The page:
Off to Salt Lake this week to catch my favorite band on what will most likely be the last tour. It’s been a few years since I have seen Rush perform and thought since my bride has never seen them, we would do a special “anniversary” trip. While down here we thought it would be a great opportunity to expand some of our bush craft and survival knowledge. She found the Natural History Museum of Utah would be a great place to do some research.
I can be a curmudgeon when it comes to Natural History and other educational attractions such as planetariums, aquariums, and museums. I’ve been all over the world and hit some of the most prestigious ones out there including the Smithsonian in D.C., Field Museum and Shedd Aquarium in Chicago, the Natural History Museum of London, etc.
The museum is definitely a recommend, especially if you have kids. I have never been to a museum that was so open and interactive for kids of all ages. Each of the five floors allows you to explore everything from Dinosaurs to early man. There are areas that specifically demonstrate how sand dunes are created, rivers are formed, and the cycle of the Earth recreating itself over and over.
We arrived shortly after the doors opened at 10 am and stayed just before closing at 5pm. For the explorer there really is that much to see and study however, the casual visitor can choose to spend only a few hours if they wish. We wove our way through huge displays of early monsters that roamed the earth and found many interactive displays. I was shy about walking across a display that allows you to walk on a glass floor so you can see the various levels of a mock excavation site.
Throughout the museum you can get hands on with multiple displays. I’m a tactile learner and it was awesome to try my hand at putting together a skull of an ancient reptile, learn new techniques for making cordage, and putting a clay pot back together.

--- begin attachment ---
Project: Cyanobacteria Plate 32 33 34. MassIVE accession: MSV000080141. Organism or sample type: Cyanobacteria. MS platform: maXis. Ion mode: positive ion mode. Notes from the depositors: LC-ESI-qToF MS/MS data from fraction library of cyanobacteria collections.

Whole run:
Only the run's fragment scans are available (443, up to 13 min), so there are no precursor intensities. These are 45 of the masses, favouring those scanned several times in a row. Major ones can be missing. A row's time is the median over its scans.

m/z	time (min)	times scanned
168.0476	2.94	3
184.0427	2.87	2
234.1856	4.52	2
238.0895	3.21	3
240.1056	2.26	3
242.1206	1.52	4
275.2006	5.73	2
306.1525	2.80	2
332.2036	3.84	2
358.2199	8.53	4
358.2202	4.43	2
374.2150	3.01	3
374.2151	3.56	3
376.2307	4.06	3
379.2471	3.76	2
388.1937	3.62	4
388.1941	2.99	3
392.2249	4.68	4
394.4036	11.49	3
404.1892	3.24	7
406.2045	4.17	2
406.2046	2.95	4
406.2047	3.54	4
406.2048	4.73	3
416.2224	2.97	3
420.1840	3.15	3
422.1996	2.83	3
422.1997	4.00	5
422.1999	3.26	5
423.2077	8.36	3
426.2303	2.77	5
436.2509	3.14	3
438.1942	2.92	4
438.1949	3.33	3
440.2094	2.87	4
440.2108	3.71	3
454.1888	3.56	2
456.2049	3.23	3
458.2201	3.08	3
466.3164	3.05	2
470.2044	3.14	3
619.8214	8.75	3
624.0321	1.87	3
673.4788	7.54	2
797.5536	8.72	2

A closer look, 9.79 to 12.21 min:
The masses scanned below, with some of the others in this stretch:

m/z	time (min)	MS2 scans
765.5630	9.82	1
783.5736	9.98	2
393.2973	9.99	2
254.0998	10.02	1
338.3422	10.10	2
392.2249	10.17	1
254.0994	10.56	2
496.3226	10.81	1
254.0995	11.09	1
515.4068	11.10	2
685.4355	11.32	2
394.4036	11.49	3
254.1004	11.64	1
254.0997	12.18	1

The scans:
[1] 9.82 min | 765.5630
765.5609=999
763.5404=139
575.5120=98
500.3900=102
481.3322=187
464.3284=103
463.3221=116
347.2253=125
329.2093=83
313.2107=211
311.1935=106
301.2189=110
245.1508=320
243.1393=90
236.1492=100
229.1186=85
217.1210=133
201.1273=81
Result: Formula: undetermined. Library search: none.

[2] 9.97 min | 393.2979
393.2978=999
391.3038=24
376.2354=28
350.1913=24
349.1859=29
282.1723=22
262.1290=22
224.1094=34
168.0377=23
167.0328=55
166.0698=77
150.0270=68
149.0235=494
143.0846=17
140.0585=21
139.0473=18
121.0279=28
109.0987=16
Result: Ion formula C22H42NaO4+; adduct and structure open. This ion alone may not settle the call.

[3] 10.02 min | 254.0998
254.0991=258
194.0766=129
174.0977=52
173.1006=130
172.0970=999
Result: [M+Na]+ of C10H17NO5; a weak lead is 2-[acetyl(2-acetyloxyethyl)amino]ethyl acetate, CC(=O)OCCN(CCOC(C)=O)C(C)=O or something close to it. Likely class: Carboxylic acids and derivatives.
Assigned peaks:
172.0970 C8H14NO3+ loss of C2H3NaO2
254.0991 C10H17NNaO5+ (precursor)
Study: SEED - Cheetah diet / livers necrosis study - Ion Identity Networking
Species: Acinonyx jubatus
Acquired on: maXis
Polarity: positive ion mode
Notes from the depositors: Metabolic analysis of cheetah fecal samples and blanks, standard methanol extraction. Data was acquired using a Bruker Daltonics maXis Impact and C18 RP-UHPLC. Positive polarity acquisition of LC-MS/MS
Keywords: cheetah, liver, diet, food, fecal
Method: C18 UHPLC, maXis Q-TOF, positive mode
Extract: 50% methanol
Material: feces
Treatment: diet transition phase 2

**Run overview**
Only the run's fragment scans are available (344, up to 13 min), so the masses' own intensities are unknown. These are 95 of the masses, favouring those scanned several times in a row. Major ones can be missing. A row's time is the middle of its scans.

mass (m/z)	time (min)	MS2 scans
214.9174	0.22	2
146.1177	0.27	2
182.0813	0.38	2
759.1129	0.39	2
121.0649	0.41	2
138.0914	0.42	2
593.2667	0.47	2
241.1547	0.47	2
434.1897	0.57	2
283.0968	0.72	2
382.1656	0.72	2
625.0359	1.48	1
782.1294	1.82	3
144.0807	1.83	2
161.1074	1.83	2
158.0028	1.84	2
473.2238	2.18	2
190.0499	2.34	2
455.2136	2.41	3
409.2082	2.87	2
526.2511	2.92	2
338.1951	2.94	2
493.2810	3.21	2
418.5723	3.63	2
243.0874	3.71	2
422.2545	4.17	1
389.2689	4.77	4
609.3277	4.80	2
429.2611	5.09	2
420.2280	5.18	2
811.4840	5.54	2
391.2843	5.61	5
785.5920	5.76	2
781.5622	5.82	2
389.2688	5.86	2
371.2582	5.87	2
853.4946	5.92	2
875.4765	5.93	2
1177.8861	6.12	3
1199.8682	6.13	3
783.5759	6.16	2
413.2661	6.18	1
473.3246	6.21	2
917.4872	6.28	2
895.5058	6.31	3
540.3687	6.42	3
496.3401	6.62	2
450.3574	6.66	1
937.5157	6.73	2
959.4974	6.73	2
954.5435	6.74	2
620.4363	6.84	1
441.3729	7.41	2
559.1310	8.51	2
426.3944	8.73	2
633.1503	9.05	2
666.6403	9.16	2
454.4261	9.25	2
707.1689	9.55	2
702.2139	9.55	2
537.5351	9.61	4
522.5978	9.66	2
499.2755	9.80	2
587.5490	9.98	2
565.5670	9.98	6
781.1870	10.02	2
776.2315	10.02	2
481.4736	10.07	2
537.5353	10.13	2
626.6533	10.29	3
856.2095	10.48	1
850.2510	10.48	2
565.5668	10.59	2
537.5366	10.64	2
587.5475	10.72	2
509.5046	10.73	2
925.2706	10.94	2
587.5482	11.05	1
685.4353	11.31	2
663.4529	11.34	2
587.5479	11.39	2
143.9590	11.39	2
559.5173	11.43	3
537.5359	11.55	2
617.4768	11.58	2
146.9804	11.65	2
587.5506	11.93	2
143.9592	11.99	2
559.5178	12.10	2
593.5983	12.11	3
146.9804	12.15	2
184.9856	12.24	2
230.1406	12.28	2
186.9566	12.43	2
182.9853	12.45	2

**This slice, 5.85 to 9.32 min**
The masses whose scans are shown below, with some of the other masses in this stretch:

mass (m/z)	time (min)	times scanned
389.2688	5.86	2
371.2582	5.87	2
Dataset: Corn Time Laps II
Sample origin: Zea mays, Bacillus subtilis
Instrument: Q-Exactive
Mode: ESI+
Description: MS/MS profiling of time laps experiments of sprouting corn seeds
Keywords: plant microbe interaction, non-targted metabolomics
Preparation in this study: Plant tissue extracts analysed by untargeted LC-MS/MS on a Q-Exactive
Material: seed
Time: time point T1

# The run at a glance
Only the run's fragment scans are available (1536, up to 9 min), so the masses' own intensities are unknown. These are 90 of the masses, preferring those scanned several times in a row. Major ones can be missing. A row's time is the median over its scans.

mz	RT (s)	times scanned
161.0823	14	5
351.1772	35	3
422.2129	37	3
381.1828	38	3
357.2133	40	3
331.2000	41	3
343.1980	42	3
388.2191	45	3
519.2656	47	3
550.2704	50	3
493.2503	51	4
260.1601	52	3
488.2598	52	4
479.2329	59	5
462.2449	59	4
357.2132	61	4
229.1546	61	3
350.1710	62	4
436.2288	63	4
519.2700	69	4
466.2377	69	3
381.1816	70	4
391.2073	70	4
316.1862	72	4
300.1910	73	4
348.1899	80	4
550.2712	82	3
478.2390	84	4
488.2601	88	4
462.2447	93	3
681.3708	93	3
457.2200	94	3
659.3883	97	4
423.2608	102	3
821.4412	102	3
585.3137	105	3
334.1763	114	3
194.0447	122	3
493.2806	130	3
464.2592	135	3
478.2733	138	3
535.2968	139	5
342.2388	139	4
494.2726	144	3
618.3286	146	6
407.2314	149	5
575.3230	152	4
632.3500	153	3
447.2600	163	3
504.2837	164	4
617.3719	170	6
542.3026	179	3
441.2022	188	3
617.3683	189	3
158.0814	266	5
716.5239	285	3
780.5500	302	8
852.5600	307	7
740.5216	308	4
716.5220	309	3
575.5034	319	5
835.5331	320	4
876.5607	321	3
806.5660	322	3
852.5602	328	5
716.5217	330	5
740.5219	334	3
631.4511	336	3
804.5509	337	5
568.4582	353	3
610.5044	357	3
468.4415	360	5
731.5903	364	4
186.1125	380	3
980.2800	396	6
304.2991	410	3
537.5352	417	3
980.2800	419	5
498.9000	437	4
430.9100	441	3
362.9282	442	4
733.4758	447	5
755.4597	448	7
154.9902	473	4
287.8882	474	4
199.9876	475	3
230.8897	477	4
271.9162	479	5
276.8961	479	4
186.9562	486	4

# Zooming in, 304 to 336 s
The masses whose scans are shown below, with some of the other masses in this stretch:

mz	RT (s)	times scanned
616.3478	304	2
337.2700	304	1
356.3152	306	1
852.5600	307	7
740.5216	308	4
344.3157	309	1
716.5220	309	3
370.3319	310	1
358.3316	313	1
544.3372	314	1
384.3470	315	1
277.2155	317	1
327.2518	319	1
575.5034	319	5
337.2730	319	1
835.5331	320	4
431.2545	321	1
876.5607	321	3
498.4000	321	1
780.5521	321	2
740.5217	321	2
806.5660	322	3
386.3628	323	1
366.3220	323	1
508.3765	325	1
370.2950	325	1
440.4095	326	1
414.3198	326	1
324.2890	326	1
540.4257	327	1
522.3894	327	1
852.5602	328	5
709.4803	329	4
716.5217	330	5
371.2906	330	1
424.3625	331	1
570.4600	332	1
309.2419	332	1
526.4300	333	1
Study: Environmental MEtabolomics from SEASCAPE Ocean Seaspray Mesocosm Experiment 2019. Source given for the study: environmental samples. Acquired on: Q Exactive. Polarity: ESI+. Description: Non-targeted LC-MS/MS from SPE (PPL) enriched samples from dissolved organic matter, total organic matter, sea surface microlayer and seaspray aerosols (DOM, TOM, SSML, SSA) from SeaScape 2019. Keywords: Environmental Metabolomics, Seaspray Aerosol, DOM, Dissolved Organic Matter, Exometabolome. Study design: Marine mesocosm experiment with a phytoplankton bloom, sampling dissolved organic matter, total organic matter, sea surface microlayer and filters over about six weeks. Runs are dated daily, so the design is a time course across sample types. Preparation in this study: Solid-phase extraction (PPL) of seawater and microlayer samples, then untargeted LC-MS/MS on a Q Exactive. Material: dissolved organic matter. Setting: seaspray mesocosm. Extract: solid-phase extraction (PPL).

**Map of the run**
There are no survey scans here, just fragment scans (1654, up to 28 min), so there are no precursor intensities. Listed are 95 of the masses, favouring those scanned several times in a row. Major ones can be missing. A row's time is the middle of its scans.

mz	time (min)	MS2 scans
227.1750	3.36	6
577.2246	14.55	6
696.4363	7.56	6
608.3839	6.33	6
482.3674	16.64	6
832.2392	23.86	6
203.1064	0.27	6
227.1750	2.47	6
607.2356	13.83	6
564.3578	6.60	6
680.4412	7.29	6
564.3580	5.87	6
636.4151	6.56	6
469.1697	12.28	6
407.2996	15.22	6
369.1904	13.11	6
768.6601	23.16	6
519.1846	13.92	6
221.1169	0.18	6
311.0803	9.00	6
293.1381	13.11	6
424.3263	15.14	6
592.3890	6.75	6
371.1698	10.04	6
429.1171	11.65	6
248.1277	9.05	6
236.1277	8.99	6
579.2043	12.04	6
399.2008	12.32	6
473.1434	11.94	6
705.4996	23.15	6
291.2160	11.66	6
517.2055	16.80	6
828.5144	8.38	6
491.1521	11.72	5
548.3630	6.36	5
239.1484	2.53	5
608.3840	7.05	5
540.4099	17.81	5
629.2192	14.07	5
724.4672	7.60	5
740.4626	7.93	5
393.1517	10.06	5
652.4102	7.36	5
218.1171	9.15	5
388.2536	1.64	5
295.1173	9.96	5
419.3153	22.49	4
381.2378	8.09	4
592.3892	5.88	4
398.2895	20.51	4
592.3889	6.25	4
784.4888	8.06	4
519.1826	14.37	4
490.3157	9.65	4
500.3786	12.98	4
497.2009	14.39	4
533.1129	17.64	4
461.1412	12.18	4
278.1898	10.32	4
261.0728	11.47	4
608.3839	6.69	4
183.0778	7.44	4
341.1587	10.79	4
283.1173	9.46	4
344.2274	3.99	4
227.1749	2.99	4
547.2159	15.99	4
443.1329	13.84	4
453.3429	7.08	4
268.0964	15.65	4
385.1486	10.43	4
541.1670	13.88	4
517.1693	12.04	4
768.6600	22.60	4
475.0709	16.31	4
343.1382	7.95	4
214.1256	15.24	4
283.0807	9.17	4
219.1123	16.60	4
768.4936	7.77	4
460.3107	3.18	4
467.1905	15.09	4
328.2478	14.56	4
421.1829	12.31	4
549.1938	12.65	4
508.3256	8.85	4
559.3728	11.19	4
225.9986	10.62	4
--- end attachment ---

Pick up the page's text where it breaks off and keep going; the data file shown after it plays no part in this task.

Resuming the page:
The museum went well beyond my expectations. There were a few things I would have liked to see in the exhibits and the staff, but this by no means downgrades my impression.
First, I was really hoping to see something on fire craft. Of all the advances in mankind and pushed our evolution. It changed the length of our day, it caused changes in the chemistry of our brains and reproductive cycles, it made certain foods edible, chased away large game while attracting small game, and advanced our tool making. I went in search of answers and really thought there would be some great information on the creation and use of fire as well as fire making implements. Sadly there was not any. The museum was gracious enough to respond to my tweet and I agree, “You can’t cover everything”. They are absolutly correct. I spent so much time on the third floor in the mankind section I had to sit to process everything.
Second, was the knowledge of the staff on the floor areas. I asked only a few times and realized my questions were not going to get answered. Most questions were around general clarification on a display or if they knew if a certain style object was displayed, and the staff knew next to nothing. I also asked one employee if there were any large Yucca in the area like what would have been used for cordage in the displays, only to find that they did not know about the large Banana Yucca at the Botanical Gardens a few hundred yards away.
Last, I was really hoping for special tours. On the website there seems to be a common theme of “coming soon” or “rescheduled”. I was willing to spend the extra cash for more knowledge on early or aboriginal man.
Other than these few small areas, it was an awesome experience for the day and I plan on going back again the next time we are in town. The museum is well laid out for self-directed tours and even has an option to use your smart-device as a tour guide. All videos are well produced, the displays are the best I have ever seen, and everyone in the place is friendly. Even the glass on the displays is clean, which with as many kids that were in there in the afternoon has to be a full time position. There are many places to sit and process all you are taking in.
The museum also has a great café with a wonderful menu. Since I spend allot of time on the road, a good menu was a welcome relief. Also, this is not one of those museums that has a focus on huge green things that roamed the planet eons ago. Its well thought out and covers all aspects of natural history of the Utah area. Melissa took a ton of pictures of the Dino-types since she is in to that, but I spent several hours in the mankind area on the third floor with both my camera and journal. My knowledge on tools of early man in this region grew today. In addition, they are doing a special showing of “Mammals” right now that is a must-see exhibit.
The Natural History Museum of Utah is a museum located at the Rio Tinto Center on the campus of the University of Utah in Salt Lake City so just plug the address into your GPS device (301 Wakara Way, Salt Lake City, UT 84108). We went on Sunday and the crowd was pretty tame until 2pm. Mondays are free so I’m sure it will be a zoo. For more information, give them a call at (801) 581-6927.
This is a “Highly Recommend” and I would put it at a 5/5 on all my ratings.